You will want to treat harvesting your mushrooms like any other aspect of food preparation.
This means only using clean tools and equipment, wearing clean clothes and gloves, and having a wash sink nearby. Ensure that your knife is cleaned often, as it doesn’t take long for harmful bacteria to grow on your knife, which could get passed on to your final product. You also might want to consider wearing a really good mask, especially when harvesting Pleurotus species oyster mushrooms.
It is common for mushroom growers to develop an allergy to the spores of these mushrooms, which can get worse over time. Some growers choose not to grow pleurotus for this reason. Wearing a good mask when in the grow room is your best defense against developing this allergy.
Generally, harvesting involves cutting the mushroom fruit body off at the stem and removing any remaining substrate material. This is where you can really shine above your competition, by making sure that you are only sending your customers cleanly harvested, high quality mushrooms.
Generally, you will want to have a scale nearby when harvesting so that you can weigh your mushrooms to get an idea of your yield and how much you are actually producing.
Often, substrate blocks and straw logs can be harvested multiple times, with diminishing returns and higher chances of contamination after the 2nd or 3rd harvest. When the substrate is finally spent, you will need to properly dispose of it in a compost pile or similar.
This is a huge consideration that is often overlooked by new growers, as the amount of spent substrate can become a large pile (and large problem!) rather quickly. You might need to work something out with a local land owner in order to properly dispose of your substrate.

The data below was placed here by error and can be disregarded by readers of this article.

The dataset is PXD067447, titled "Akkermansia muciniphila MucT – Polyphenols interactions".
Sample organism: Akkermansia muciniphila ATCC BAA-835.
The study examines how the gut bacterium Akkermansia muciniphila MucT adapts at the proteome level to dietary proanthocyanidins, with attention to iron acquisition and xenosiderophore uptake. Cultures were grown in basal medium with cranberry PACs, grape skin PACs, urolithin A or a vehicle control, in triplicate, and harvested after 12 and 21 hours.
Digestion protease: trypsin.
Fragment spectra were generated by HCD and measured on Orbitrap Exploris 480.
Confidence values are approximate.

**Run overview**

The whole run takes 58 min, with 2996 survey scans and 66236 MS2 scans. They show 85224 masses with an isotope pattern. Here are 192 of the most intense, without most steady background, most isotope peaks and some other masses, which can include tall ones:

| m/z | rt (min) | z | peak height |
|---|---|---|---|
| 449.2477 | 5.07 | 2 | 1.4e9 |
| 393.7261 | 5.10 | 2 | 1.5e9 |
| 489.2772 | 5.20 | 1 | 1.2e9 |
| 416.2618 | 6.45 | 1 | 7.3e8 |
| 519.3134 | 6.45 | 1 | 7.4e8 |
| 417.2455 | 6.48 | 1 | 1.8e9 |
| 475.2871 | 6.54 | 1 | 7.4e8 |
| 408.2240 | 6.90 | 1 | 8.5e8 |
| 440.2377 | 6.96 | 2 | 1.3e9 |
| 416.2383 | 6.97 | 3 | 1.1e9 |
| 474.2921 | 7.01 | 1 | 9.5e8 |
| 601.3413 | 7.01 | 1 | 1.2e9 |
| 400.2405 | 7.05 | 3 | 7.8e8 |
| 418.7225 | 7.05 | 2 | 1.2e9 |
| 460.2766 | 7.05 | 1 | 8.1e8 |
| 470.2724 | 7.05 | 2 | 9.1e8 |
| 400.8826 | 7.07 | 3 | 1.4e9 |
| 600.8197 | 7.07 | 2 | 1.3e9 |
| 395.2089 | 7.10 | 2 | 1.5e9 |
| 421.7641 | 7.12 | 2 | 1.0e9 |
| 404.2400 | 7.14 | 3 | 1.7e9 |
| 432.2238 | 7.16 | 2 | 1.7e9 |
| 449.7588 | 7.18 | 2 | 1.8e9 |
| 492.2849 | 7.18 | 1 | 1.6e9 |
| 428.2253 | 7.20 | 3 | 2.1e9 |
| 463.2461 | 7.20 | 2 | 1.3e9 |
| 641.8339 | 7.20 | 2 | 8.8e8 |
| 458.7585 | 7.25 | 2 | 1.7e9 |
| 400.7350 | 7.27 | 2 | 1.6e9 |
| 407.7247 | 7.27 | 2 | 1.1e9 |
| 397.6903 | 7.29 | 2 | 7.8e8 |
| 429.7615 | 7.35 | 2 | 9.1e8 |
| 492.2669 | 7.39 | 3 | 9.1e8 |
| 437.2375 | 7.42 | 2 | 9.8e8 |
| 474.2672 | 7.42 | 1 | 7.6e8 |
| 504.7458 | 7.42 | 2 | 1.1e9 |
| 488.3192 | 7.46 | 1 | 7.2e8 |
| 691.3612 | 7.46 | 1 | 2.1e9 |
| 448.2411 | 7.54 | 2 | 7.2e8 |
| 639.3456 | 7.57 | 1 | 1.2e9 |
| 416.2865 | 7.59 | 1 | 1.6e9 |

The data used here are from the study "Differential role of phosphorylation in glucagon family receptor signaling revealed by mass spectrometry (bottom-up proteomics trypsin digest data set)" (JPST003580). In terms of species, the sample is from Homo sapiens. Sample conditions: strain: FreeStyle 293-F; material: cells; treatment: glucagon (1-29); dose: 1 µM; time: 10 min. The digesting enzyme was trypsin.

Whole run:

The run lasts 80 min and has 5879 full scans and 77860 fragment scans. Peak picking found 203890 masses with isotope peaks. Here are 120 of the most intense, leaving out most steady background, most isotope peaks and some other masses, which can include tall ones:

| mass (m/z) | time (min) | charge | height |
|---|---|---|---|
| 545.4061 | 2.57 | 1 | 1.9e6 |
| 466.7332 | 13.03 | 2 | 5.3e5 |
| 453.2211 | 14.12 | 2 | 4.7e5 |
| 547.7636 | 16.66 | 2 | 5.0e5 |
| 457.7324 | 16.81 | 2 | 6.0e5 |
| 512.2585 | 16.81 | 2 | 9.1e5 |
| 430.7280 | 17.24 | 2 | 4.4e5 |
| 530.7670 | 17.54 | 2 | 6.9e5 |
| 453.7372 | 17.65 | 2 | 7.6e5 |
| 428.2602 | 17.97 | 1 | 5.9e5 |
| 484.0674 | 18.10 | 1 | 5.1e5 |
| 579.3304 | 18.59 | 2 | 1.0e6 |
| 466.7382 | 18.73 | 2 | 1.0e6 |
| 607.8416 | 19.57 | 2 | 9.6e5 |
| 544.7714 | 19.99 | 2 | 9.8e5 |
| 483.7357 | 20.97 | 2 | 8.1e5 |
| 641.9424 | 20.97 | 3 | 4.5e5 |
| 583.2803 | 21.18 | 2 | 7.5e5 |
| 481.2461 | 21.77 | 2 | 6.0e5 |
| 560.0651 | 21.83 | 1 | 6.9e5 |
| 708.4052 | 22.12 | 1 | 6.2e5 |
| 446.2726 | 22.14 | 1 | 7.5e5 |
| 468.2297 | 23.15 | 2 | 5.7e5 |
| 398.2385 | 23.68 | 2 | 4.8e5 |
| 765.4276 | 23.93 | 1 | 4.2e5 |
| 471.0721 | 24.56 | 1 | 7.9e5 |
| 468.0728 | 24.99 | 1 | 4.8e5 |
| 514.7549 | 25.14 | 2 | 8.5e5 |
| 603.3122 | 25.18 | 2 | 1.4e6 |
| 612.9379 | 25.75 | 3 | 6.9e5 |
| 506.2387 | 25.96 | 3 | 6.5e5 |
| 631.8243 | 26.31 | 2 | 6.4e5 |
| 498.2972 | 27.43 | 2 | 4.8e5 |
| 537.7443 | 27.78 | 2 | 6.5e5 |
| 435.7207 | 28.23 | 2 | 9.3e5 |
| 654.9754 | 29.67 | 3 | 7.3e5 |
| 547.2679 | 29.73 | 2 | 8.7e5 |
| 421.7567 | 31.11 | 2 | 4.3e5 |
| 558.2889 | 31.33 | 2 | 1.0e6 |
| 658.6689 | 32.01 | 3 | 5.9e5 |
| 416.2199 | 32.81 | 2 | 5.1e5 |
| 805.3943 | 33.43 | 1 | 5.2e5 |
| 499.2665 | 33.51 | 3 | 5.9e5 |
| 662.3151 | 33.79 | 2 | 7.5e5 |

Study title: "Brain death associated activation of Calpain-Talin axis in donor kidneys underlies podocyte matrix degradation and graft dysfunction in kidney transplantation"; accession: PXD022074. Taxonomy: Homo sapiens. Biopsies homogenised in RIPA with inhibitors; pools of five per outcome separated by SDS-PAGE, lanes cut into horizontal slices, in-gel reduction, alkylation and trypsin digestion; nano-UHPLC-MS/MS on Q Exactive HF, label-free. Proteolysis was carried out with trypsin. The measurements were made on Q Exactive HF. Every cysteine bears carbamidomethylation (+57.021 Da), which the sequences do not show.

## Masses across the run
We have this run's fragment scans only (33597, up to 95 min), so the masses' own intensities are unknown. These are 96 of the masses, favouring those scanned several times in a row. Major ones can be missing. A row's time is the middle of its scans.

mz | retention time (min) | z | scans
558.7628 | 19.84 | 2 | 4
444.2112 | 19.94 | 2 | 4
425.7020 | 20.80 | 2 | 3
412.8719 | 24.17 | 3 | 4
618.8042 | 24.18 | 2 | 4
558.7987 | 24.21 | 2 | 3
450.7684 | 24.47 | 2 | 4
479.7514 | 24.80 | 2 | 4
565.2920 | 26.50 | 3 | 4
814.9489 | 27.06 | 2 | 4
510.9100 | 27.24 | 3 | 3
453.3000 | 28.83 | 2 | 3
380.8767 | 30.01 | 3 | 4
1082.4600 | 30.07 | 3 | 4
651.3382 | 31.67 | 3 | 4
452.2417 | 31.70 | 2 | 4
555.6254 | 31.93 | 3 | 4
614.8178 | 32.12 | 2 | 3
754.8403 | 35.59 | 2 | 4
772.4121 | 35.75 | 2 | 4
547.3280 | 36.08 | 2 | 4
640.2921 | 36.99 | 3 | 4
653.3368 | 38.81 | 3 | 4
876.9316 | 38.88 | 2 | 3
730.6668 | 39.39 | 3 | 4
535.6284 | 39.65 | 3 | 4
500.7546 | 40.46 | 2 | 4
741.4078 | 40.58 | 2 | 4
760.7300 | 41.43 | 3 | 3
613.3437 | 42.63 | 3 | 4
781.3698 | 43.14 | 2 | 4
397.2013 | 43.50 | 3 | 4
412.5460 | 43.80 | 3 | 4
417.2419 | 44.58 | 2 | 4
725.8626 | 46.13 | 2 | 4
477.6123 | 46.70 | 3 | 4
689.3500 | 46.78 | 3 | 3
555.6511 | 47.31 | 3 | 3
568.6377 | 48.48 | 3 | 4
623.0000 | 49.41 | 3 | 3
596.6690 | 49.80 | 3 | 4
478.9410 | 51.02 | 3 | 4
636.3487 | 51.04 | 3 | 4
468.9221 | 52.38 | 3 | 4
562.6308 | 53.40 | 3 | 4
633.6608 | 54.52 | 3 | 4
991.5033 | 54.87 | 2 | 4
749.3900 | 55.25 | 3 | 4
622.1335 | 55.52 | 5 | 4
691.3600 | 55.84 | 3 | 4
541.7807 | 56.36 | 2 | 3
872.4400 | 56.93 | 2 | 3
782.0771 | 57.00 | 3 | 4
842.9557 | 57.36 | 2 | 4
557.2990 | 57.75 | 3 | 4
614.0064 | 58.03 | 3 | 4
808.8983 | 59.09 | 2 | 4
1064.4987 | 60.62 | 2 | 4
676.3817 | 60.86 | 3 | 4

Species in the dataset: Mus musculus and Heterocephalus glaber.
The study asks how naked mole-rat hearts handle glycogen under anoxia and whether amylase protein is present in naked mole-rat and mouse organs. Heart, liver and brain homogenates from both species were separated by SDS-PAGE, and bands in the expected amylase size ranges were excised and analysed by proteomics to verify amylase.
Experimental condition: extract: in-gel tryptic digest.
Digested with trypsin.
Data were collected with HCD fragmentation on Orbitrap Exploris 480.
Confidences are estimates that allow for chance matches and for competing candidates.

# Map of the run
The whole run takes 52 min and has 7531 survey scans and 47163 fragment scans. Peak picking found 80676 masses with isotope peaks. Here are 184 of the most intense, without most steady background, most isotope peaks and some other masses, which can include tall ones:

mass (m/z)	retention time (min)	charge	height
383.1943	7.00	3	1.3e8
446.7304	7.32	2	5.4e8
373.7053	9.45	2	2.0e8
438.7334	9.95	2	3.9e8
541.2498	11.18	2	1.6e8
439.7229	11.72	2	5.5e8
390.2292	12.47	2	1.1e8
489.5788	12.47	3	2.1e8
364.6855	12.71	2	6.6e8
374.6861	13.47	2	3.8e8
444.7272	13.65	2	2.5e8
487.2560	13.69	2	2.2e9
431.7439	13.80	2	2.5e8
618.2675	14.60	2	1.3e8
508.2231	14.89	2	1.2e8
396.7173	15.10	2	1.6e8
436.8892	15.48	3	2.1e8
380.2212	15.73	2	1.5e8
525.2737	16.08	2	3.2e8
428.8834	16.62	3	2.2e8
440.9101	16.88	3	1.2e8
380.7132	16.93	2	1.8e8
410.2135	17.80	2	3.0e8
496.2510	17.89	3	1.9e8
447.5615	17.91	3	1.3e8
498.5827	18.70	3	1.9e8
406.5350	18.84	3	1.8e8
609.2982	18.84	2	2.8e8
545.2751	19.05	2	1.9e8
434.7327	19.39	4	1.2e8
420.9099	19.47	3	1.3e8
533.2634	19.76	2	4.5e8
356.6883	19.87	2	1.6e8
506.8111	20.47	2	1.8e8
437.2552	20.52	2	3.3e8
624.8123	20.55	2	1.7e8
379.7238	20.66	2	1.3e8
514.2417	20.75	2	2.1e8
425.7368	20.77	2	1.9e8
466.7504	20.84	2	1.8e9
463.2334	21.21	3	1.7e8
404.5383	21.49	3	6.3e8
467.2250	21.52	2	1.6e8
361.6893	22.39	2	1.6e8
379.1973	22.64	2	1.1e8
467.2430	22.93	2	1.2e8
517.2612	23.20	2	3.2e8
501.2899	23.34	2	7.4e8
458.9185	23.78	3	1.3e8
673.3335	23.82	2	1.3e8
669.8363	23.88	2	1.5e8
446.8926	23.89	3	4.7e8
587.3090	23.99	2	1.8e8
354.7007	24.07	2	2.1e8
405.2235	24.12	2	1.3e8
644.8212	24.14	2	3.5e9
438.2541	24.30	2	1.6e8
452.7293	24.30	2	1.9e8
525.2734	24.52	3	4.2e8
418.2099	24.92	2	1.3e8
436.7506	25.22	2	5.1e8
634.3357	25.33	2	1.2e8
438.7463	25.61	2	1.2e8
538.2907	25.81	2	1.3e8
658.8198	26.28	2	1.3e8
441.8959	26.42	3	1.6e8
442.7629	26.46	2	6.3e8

If you are taking mushroom farming from hobby to business, you need to consider what it is going to cost and whether or not it’s going to be worth it.
Doing a 100 page business plan doesn’t really make a lot of sense either, as there are just too many variable to get an accurate picture of success, but you should at least have a basic idea of what is involved.
The cost of a mushroom farm is highly variable and will no doubt depend on your individual situation. Do you already own a building? Are you going to be operating out of your house? Are you planning on building a lab or just buying grain spawn?
Although it is not wise for me to be specific about costs, I will suggest that you need to add at least %50 percent to what you first think it will cost. There are so many little things that you won’t even think about that will end up being a substantial cost.
The big expense items will be building materials for setting up your grow room, lab, prep area and any other areas that you want to set up. As for equipment, your big costs will be sterilization equipment, a method of pasteurization and a pre-built or homemade laminar flow hood.
You may also need a blower fan, humidifier and other HVAC equipment, depending on your set up. And don’t forget about consumables, like gloves and alcohol, grow bags or poly tubing, substrates and grain and, of course, your mushroom cultures.
As you can imagine, setting up a mushroom farm can be quite costly, but for many people, the idea of building their very own farm and running the show makes every penny worth it.